Monday, 13 August 2012

Trimaran

Trimaran Terror.

So, my weekend involved visiting a trimaran for sale locally. A few people had suggested that a tri may be the answer to my search for the ideal boat. I must stress here that I don’t actually believe there is such a thing as an ideal boat – only an ideal boat for a particular person. We all have different ideas about ‘ideal’, different priorities and different interests – thank goodness for diversity – without it the world would be a pretty boring place.

Anyway, my understanding of a trimaran is that it consists of a main hull known as the Vaka, two smaller outriggers hulls, the Amas, and lateral struts, connecting the Vaka to the Amas, known as the Akas.
The term trimaran, along with the other terms mentioned above, derive from the language of the Pacific Islanders for whom tris and cat’s are traditional design. There are two types of trimaran: the regular trimaran with decking between the hulls and the open trimaran, which often features a trampoline between the hulls instead of plating.

Now my ideal boat has to be seaworthy, comfortable, shallow draft for travelling through canals, and cheap to maintain – all DIY, no costly yard bills. 

Trimarans have some real advantages when compared to monohulls. Compared with a mono of the same length the  trimaran will have a shallower draft. This should mean less wetted area and that in turn should translate to greater speed or a lower energy requirement in terms of engine power. A wider beam should also make for a more stable platform which is able to fly more sail area. A trimaran stays upright because of the upthrust from the Outrigger in the water and the complementary weight of the other Outrigger which is flying out of the water. This means trimarans do not need a weighted keel although some have a retractable dagger board to ensure the Hull has a good ‘bite’ to resist lateral movement. In theory therefore a trimaran can be designed to be unsinkable, and you can ‘park’ her on a beach whenever you fancy lunch. The broad beam also makes most trimarans difficult to capsize.
 


So what about the downsides? Well, the  speeds they can reach (we’re talking 10,15 or even 20 knots for medium sized examples) can encourage them to plow into the backs of waves and flip end-over-end  - pitchpole – but I have to be honest here – I’m not a marine architect, non even an expert on monohull design so I have to speak as I see it and what I see is coloured by my own particular sailing needs and prejudices – and I have only ever visited one trimaran!

The trimaran I visited ticked all the above boxes. In fact, the speeds we achieved across the bay terrified me. I have never achieved speeds like that in any sailing vessel, and even my old twin engined Channel Islands 22 would have struggled to keep up with this beast. She would take a lot of getting used to for a traditional shellback like me.

There was a price to be paid for this speed though and in this case the cost was taken out of the accommodation. To get such speeds out of these boats, the hulls are very narrow so this 26- foot trimaran had, at best, the interior volume of a 22 or 23ft monohull. She would sleep two adults, but the cabin couldn’t be described as comfortable for anything other than sleeping. I wouldn’t want to spend a rainy afternoon in there and cooking would be primitive.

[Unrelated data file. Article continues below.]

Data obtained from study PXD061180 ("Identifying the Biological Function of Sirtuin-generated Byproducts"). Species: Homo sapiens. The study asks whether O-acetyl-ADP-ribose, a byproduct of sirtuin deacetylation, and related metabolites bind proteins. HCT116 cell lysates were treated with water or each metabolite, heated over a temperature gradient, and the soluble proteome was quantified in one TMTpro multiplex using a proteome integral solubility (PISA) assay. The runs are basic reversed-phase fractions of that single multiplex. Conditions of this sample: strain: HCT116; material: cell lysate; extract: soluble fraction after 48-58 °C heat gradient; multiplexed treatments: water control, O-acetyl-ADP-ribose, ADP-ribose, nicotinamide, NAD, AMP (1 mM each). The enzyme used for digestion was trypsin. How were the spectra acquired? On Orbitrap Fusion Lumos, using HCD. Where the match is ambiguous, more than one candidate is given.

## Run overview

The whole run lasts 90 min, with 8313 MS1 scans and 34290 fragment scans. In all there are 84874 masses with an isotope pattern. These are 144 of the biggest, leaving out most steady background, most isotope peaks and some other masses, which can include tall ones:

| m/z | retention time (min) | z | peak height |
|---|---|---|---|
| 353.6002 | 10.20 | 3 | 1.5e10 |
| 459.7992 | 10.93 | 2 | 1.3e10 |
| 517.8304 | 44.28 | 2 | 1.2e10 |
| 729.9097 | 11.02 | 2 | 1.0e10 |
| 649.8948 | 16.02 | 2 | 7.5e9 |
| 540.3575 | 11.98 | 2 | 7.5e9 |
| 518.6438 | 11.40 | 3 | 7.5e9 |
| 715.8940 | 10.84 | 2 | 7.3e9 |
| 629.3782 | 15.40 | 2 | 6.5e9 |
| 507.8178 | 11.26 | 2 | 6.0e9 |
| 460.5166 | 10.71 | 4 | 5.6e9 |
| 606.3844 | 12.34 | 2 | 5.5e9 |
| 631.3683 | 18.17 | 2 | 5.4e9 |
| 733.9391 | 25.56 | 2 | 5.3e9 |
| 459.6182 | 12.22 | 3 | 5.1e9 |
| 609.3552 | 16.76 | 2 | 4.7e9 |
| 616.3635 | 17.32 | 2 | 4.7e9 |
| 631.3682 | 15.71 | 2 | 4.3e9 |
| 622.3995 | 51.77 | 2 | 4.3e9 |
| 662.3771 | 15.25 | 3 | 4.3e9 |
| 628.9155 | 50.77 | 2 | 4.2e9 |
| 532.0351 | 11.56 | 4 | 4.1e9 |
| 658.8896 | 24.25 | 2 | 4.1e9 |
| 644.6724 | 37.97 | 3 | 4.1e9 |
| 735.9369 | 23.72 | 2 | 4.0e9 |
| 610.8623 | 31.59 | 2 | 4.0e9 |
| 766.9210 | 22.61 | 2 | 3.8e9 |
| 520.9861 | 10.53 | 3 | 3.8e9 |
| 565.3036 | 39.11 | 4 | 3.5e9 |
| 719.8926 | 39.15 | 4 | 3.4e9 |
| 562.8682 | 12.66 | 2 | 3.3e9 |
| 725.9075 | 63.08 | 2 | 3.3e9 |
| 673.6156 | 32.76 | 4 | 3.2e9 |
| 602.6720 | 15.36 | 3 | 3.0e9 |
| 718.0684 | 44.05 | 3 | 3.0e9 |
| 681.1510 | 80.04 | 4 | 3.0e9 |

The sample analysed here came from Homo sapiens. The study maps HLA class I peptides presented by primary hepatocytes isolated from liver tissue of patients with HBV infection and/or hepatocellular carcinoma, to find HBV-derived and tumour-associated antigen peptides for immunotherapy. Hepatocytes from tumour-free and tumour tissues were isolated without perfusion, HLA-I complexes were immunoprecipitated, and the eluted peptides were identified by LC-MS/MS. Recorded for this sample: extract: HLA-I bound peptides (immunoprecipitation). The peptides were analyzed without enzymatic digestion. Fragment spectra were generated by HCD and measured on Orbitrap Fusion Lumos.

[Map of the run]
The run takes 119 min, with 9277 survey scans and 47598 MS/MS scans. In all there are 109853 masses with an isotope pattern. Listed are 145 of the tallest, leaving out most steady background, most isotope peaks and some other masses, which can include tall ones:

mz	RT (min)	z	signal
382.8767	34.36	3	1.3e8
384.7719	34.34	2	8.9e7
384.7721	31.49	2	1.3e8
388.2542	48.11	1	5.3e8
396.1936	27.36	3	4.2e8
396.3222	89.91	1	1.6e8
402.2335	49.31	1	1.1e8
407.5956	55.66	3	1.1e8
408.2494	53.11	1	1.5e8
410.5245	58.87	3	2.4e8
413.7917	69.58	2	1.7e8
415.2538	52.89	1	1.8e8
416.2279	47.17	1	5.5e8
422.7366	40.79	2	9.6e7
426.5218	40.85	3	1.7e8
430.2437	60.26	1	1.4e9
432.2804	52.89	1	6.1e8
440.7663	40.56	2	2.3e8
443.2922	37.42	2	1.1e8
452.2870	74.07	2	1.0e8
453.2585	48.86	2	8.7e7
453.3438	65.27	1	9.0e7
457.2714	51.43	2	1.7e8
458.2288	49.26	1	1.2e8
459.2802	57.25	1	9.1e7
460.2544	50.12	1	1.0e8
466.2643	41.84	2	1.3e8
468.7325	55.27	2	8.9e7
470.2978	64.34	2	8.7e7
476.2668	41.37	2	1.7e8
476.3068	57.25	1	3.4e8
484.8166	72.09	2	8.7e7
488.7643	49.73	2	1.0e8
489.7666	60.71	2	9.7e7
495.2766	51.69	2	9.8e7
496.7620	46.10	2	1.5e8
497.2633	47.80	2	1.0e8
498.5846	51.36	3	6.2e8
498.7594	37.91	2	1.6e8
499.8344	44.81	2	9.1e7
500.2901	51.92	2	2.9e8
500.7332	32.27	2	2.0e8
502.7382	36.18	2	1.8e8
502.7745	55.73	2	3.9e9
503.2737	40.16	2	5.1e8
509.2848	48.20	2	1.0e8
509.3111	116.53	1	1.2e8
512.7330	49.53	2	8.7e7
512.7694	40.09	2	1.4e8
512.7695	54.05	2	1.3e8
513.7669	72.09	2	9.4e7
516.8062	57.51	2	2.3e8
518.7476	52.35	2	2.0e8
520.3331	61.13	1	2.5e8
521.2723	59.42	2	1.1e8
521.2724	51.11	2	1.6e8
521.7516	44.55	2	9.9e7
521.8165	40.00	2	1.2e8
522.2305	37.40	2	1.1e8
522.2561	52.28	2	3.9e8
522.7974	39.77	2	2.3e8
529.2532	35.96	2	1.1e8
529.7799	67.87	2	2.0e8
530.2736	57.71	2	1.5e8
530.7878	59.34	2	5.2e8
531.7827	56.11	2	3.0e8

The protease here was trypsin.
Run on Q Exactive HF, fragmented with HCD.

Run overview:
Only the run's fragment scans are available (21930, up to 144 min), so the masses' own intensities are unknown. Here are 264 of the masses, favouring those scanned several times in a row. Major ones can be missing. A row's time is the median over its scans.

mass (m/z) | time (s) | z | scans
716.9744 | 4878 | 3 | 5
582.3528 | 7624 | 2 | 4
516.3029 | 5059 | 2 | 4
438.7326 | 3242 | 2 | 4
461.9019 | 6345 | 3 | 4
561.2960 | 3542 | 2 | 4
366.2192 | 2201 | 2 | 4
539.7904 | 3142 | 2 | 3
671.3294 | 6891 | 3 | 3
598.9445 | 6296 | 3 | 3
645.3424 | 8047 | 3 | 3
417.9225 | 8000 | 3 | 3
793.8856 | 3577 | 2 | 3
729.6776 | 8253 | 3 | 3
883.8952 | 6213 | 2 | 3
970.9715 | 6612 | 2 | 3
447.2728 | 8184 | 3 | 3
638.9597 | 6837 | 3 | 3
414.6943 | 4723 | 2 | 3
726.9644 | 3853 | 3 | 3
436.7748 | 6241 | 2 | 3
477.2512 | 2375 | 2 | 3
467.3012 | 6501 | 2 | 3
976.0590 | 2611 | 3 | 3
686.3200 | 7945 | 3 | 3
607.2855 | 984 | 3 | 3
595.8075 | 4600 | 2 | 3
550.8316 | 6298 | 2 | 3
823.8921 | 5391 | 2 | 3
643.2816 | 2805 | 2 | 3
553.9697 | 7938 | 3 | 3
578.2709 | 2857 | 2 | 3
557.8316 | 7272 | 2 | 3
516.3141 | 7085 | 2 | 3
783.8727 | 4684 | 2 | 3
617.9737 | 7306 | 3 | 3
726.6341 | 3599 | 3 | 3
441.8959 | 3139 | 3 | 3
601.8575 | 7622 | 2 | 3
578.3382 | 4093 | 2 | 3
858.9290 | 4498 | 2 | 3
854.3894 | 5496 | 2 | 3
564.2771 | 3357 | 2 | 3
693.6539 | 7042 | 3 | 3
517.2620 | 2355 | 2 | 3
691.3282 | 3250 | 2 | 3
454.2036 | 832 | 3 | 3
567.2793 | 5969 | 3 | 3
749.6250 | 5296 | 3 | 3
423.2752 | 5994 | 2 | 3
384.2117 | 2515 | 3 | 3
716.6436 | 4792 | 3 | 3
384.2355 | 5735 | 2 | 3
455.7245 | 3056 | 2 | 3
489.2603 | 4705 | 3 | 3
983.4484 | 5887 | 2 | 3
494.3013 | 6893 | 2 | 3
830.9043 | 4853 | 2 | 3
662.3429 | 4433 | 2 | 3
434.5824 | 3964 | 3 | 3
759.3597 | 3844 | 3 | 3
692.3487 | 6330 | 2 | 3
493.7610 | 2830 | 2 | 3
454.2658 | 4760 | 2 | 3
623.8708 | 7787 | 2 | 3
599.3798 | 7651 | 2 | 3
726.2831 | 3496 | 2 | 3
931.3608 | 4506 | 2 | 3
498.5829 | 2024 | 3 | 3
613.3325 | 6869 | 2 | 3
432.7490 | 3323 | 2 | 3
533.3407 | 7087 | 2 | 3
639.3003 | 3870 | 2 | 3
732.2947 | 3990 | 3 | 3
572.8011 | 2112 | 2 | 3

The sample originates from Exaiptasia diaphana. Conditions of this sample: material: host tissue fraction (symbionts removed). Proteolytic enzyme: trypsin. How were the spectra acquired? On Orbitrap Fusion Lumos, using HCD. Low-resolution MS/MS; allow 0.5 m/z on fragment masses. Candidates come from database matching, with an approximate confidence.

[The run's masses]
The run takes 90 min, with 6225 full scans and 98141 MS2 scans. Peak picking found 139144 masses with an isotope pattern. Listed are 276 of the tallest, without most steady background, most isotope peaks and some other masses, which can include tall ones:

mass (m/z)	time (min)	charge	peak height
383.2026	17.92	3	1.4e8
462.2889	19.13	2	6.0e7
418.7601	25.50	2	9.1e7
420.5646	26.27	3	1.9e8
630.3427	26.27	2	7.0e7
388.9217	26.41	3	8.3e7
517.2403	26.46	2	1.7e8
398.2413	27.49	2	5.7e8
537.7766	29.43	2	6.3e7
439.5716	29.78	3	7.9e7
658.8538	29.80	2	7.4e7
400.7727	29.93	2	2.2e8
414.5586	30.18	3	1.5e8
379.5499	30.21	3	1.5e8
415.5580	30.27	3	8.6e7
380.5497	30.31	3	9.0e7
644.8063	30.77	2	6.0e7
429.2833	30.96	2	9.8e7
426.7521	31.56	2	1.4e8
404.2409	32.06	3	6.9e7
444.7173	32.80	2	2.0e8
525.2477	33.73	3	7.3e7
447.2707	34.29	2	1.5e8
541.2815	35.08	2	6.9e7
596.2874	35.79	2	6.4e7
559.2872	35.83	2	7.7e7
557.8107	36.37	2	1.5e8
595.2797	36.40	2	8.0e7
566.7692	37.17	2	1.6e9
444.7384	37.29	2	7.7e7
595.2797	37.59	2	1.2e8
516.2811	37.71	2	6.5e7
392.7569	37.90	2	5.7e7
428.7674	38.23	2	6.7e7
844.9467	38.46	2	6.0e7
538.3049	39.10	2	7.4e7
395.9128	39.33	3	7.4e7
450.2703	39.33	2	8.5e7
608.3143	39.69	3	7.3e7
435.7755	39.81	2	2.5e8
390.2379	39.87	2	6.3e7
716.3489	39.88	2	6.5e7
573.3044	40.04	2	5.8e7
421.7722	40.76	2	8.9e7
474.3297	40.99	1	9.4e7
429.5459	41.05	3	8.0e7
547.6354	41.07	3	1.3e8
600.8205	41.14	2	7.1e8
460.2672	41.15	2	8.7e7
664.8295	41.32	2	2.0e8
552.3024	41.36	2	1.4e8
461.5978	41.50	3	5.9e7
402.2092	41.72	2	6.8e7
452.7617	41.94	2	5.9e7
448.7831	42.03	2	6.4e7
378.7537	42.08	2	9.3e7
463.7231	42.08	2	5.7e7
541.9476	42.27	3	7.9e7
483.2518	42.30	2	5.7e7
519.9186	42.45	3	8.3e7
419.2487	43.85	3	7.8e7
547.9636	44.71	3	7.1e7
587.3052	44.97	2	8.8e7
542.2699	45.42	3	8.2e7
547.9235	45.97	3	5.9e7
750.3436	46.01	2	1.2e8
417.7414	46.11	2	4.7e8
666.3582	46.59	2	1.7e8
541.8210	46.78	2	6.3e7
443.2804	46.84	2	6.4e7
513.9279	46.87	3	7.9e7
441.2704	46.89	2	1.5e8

On a long passage, the speed would be useful and actually she’d be easy to manage single handed. On coastal trips, short sails or when entering unfamiliar harbours however, I can imagine she would be a real pain. The outriggers ensure that the cockpit is several feet from the pontoon even when she is moored to it. You certainly couldn’t moor up to the pontoon without leaving the cockpit and tiller and standing on one of the outriggers. So you’d struggle to singlehand her in and out of harbour.

Another concern, which may actually be an irrational fear on my part, is the tremendous forces which must be acting on the outrigger hulls and the struts. In any kind of seaway, every force of nature must be conspiring to bend, twist, distort and fracture the whole rig. So just didn’t feel solid like a monohull – I didn’t trust the engineering.

As for the canal! Well, I just couldn’t see how I could enjoy the trip, the beam is too great and the isolation of the helmsman in his cockpit would be no fun when travelling through locks. 
 
So, finally, an enjoyable and partly terrifying afternoon aboard a type of boat unsuitable for my needs – but what if she had been ideal in all these respects would I have bought her? Sadly no, the owner could tell me little about her history, not even the design. She was of plywood construction and there was quite a bit of evidence to suggest, delaminations and soft spots had been filled with GRP paste and there was a very ‘homemade’ faded look about her. I had the impression that the current owner used her to blast about the bay and get an adrenalin fix now and again but he wasn’t interested in cleaning, maintaining or fussing over her.

I have to admit however, that this type of boat could have a magnitic, almost addictive appeal to many sailors so if you want to carry out further research here are the essential books on the subject
The Case for the Cruising Trimaran (USA Readers)

The Case for the Cruising Trimaran (UK Readers)


Small Trimarans (USA Readers)

Small Trimarans  (UK Readers)

Small Trimarans: An Introduction (USA Readers)

Small Trimarans: An Introduction (UK Readers)
 


So time to move on, but not without hope, I have heard of an old Westerly for sale on a farm in Normandy – something keep bringing me back to Westerly’s.

Seaward